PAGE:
Walking Through Clay
Nashville, Tenn. (Dec. 9, 2013) – Considered one of the finest Americana musicians performing today, with a musical voice grown directly from roots in Appalachian and Louisiana soil, Dirk Powell is set to release his fourth solo album and Sugar Hill Records debut, Walking Through Clay, on February 4, 2014. The album finds Powell, whom Steve Earle calls “the greatest old-time banjo player alive,” uniting the hard-hitting drums of guests like Levon Helm with homegrown electric guitars, fiddles, amplified fretless banjos and Creole accordions. Barriers between styles are cooked off and what remains is a fearlessly emotional portrait of rural American music presented as only Powell could.
Throughout the 12 tracks on Walking Through Clay, the longtime Lafayette, La., resident speaks many musical languages with amazing fluency, bringing in guests like Jerry Douglas, Aoife O’Donovan, and Mike McGoldrick to help with the task.
“This is my life and what I love and what moves me,” Powell says. “It’s time to share it without any limitations."
Powell’s musical identity shapes every note of his craft: He’s plucked his share of strings in Kentucky, where his grandfather passed down Appalachian fiddle and banjo tunes in the great aural tradition, and absorbed Cajun bowing straight from Dewey Balfa. But it’s his ability to unite those traditions with more modern sensibilities, while maintaining a deep commitment to expression as the goal of any artistic endeavor, that has led to work with artists such as Jack White, Emmylou Harris, Steve Earle, Linda Ronstadt, Kris Kistofferson and Joan Baez, who says of Dirk, “God gave this one an overdose of talent.”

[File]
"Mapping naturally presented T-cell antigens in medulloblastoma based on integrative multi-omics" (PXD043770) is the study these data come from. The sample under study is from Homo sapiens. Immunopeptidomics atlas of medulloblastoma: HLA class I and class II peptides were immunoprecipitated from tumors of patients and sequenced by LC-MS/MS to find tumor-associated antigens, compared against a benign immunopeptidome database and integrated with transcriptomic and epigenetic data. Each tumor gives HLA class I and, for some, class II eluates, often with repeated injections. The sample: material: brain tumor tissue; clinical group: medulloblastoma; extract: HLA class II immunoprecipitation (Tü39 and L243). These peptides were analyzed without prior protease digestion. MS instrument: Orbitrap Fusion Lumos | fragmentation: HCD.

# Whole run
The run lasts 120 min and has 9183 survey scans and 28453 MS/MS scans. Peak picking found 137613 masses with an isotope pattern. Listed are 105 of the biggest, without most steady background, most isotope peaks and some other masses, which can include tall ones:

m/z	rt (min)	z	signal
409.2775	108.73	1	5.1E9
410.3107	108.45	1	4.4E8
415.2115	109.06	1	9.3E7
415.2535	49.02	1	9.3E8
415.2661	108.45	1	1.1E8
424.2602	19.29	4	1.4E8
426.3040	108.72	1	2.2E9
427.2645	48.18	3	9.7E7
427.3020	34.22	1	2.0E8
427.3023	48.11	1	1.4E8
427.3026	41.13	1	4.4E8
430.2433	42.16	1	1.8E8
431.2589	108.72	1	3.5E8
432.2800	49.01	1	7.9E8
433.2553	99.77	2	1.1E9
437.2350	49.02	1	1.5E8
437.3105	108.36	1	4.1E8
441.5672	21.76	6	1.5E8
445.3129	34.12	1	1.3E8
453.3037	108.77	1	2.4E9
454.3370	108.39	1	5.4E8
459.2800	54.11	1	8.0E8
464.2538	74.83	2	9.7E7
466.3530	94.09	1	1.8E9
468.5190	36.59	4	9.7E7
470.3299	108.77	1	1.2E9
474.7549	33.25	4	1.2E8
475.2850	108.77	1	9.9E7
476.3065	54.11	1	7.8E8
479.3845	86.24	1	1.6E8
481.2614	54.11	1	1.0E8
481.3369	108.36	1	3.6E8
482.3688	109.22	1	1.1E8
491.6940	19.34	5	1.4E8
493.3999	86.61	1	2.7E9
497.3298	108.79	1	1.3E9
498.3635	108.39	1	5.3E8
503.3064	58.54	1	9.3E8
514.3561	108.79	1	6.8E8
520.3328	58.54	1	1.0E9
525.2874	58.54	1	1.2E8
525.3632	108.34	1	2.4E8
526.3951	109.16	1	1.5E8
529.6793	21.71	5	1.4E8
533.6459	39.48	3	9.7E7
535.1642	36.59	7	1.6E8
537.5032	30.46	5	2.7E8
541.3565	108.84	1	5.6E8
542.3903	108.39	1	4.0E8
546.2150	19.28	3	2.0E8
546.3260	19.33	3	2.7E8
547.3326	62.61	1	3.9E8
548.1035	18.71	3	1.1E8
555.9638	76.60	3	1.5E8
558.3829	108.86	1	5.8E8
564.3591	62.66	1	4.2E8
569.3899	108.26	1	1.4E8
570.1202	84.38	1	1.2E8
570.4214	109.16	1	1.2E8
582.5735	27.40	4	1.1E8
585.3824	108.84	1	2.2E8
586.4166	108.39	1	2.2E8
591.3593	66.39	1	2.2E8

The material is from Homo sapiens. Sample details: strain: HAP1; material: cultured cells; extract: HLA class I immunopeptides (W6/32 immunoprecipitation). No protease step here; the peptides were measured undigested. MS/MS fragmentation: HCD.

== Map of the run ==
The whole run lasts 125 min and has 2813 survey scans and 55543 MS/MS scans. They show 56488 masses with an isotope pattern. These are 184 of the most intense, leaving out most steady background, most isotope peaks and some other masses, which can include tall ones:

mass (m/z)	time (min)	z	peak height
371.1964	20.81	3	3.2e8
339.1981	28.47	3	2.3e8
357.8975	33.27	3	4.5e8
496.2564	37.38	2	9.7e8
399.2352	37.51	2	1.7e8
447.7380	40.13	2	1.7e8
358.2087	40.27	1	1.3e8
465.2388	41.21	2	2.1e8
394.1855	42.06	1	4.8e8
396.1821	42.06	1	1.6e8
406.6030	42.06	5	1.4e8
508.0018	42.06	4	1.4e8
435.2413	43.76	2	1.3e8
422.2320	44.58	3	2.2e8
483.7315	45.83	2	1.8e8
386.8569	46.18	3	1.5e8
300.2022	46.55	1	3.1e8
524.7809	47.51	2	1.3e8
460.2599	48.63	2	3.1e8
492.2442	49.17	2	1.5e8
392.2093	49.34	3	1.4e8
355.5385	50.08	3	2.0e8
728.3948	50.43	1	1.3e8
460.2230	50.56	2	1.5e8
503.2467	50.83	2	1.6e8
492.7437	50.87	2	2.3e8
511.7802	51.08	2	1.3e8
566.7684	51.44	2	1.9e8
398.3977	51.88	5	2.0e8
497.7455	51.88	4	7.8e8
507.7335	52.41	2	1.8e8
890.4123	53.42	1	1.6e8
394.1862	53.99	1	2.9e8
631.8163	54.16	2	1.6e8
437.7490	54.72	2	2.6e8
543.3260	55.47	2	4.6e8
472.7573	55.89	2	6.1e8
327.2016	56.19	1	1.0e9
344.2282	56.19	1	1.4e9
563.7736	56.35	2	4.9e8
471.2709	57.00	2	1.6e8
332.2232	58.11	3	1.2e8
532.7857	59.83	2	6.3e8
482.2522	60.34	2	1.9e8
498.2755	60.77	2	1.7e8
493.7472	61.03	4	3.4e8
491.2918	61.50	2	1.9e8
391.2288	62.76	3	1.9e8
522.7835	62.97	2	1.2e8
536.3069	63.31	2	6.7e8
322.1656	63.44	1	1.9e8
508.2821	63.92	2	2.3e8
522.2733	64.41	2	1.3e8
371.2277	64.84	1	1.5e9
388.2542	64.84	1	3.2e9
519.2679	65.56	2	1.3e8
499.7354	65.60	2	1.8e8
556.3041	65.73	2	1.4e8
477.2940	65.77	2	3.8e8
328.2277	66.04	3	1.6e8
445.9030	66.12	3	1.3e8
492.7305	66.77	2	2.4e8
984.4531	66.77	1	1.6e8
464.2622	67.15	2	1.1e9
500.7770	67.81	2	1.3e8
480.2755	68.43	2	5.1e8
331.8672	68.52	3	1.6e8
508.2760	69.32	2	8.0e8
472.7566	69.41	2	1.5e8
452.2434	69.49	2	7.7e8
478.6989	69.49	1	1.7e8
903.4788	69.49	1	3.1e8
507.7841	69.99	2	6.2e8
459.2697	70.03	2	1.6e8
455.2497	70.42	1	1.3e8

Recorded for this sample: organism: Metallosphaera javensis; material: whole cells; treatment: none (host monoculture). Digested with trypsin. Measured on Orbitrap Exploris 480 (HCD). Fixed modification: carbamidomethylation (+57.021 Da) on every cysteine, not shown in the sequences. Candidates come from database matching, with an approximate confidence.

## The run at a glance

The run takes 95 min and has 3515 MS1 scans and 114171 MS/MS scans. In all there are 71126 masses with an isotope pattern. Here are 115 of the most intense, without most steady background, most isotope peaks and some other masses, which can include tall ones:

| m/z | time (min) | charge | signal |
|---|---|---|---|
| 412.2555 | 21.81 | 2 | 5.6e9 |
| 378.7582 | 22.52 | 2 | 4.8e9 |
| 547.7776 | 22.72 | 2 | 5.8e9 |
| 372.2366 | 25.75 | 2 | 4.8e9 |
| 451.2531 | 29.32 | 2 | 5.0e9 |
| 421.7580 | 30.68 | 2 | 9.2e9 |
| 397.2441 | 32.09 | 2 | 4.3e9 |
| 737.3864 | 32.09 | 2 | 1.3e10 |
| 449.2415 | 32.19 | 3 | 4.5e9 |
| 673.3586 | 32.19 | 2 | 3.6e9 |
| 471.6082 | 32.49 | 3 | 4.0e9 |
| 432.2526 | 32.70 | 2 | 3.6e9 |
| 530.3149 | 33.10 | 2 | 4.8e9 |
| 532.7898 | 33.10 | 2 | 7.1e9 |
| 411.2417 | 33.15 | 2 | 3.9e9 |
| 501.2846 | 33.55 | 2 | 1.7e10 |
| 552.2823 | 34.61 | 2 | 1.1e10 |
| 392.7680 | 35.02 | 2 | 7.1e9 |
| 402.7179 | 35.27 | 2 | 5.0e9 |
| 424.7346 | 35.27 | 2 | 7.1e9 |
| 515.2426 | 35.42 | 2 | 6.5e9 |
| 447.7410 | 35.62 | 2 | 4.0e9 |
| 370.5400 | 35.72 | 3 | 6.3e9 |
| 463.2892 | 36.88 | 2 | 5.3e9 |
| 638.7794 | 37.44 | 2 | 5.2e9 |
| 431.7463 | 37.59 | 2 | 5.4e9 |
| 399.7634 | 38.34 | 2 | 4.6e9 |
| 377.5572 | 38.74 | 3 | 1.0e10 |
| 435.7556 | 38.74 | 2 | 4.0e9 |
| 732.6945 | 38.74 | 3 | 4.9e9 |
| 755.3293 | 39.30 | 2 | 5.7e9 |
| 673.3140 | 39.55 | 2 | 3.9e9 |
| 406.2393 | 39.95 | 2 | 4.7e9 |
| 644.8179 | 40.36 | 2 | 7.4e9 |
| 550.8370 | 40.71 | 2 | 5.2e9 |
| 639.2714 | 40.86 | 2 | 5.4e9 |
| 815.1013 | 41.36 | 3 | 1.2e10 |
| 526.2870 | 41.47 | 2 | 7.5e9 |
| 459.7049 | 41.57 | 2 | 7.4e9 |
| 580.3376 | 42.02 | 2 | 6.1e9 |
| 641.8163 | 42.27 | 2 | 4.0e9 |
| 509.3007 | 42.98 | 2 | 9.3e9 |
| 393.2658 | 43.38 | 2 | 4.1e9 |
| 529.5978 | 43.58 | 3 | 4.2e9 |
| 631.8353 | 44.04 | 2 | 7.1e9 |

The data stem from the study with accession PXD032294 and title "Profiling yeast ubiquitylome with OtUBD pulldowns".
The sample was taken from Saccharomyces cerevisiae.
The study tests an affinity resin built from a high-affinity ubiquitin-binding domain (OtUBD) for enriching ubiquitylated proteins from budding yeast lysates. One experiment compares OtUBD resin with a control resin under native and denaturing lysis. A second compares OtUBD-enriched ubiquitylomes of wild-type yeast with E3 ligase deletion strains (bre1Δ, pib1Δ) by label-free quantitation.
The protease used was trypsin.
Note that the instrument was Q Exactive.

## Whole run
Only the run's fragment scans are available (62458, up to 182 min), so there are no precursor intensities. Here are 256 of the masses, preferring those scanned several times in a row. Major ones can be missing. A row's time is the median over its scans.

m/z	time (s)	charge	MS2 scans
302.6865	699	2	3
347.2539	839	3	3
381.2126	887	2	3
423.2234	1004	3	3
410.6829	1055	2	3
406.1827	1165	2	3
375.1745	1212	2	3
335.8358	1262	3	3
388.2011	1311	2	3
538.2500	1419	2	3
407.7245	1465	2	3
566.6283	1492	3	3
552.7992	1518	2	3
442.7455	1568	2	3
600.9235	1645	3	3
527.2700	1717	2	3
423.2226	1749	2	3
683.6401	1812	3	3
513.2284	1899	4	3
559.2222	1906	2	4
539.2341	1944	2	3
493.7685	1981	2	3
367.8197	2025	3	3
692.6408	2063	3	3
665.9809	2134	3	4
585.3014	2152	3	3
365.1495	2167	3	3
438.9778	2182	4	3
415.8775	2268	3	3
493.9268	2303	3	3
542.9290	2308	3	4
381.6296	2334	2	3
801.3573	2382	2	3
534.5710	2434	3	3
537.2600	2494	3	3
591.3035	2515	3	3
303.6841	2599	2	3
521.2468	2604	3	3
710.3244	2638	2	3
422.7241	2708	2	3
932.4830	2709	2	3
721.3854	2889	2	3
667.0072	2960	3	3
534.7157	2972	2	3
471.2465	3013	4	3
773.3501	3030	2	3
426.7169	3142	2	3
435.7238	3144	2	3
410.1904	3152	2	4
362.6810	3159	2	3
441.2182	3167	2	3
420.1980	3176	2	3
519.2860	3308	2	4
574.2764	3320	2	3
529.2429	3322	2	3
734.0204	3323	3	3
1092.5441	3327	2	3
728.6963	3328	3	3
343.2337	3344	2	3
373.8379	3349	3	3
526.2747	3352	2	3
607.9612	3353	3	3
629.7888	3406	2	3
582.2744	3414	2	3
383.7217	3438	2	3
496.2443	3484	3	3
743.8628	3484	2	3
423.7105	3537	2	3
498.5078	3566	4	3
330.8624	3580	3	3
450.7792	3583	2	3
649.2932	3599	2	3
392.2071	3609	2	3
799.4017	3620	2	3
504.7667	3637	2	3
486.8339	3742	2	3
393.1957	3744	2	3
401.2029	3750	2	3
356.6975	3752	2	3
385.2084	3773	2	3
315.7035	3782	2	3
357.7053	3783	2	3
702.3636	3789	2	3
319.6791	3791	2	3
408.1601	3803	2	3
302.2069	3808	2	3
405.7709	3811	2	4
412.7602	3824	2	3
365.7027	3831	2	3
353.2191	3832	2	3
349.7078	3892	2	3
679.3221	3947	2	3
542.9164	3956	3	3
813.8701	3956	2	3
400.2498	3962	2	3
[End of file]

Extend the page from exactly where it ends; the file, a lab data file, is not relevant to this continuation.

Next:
On Walking Through Clay, Powell has created a project that is the definition of Americana -- a quilt that stitches together the past and present in a way that honors both. The project carries generations of stories, including those of Powell’s own family roots. In fact, his great-great grandmother, Eliza Davis, shares the album dedication with Levon Helm and inspired the title track, an upbeat song, on which banjo and fiddle step aside for an assertive electric-guitar solo.
The track “That Ain’t Right” stakes bluesy territory somewhere between Cajun and zydeco, and the Celtic-tinged traditional, “Goodbye Girls” aches with a dirge-like tempo. Another cut, the hymn “Abide With Me,” features the late Helm on drums and his daughter, Amy, on gospel harmonies, with New Orleans jazz horns in the procession. They recorded it at Helm’s Woodstock studio.
Powell’s film soundtrack credits range from Ang Lee’s Ride With the Devil to Spike Lee’s Bamboozled. Powell collaborated with Cold Mountain author Charles Frazier to create a musical companion to the bestselling novel, which led to Powell’s work on the Academy Award-winning film and the T Bone Burnett-produced soundtrack. Powell very recently teamed up with Burnett again for a concert to celebrate the early-60s folk era depicted in the Coen Brothers film, Inside Llewyn Davis. Taped in New York as a benefit for the National Recording Preservation Foundation, “Another Day, Another Time” features Powell performing with Joan Baez, Elvis Costello, Gillian Welch, Patti Smith and Marcus Mumford.
Dirk Powell doesn’t see tradition as a re-creation of the past or something to be preserved like a museum artifact; to him, it’s a map to help future generations navigate their own roads of expression. On Walking Through Clay, Powell invites listeners on his own unique journey through the highs and lows, past and present.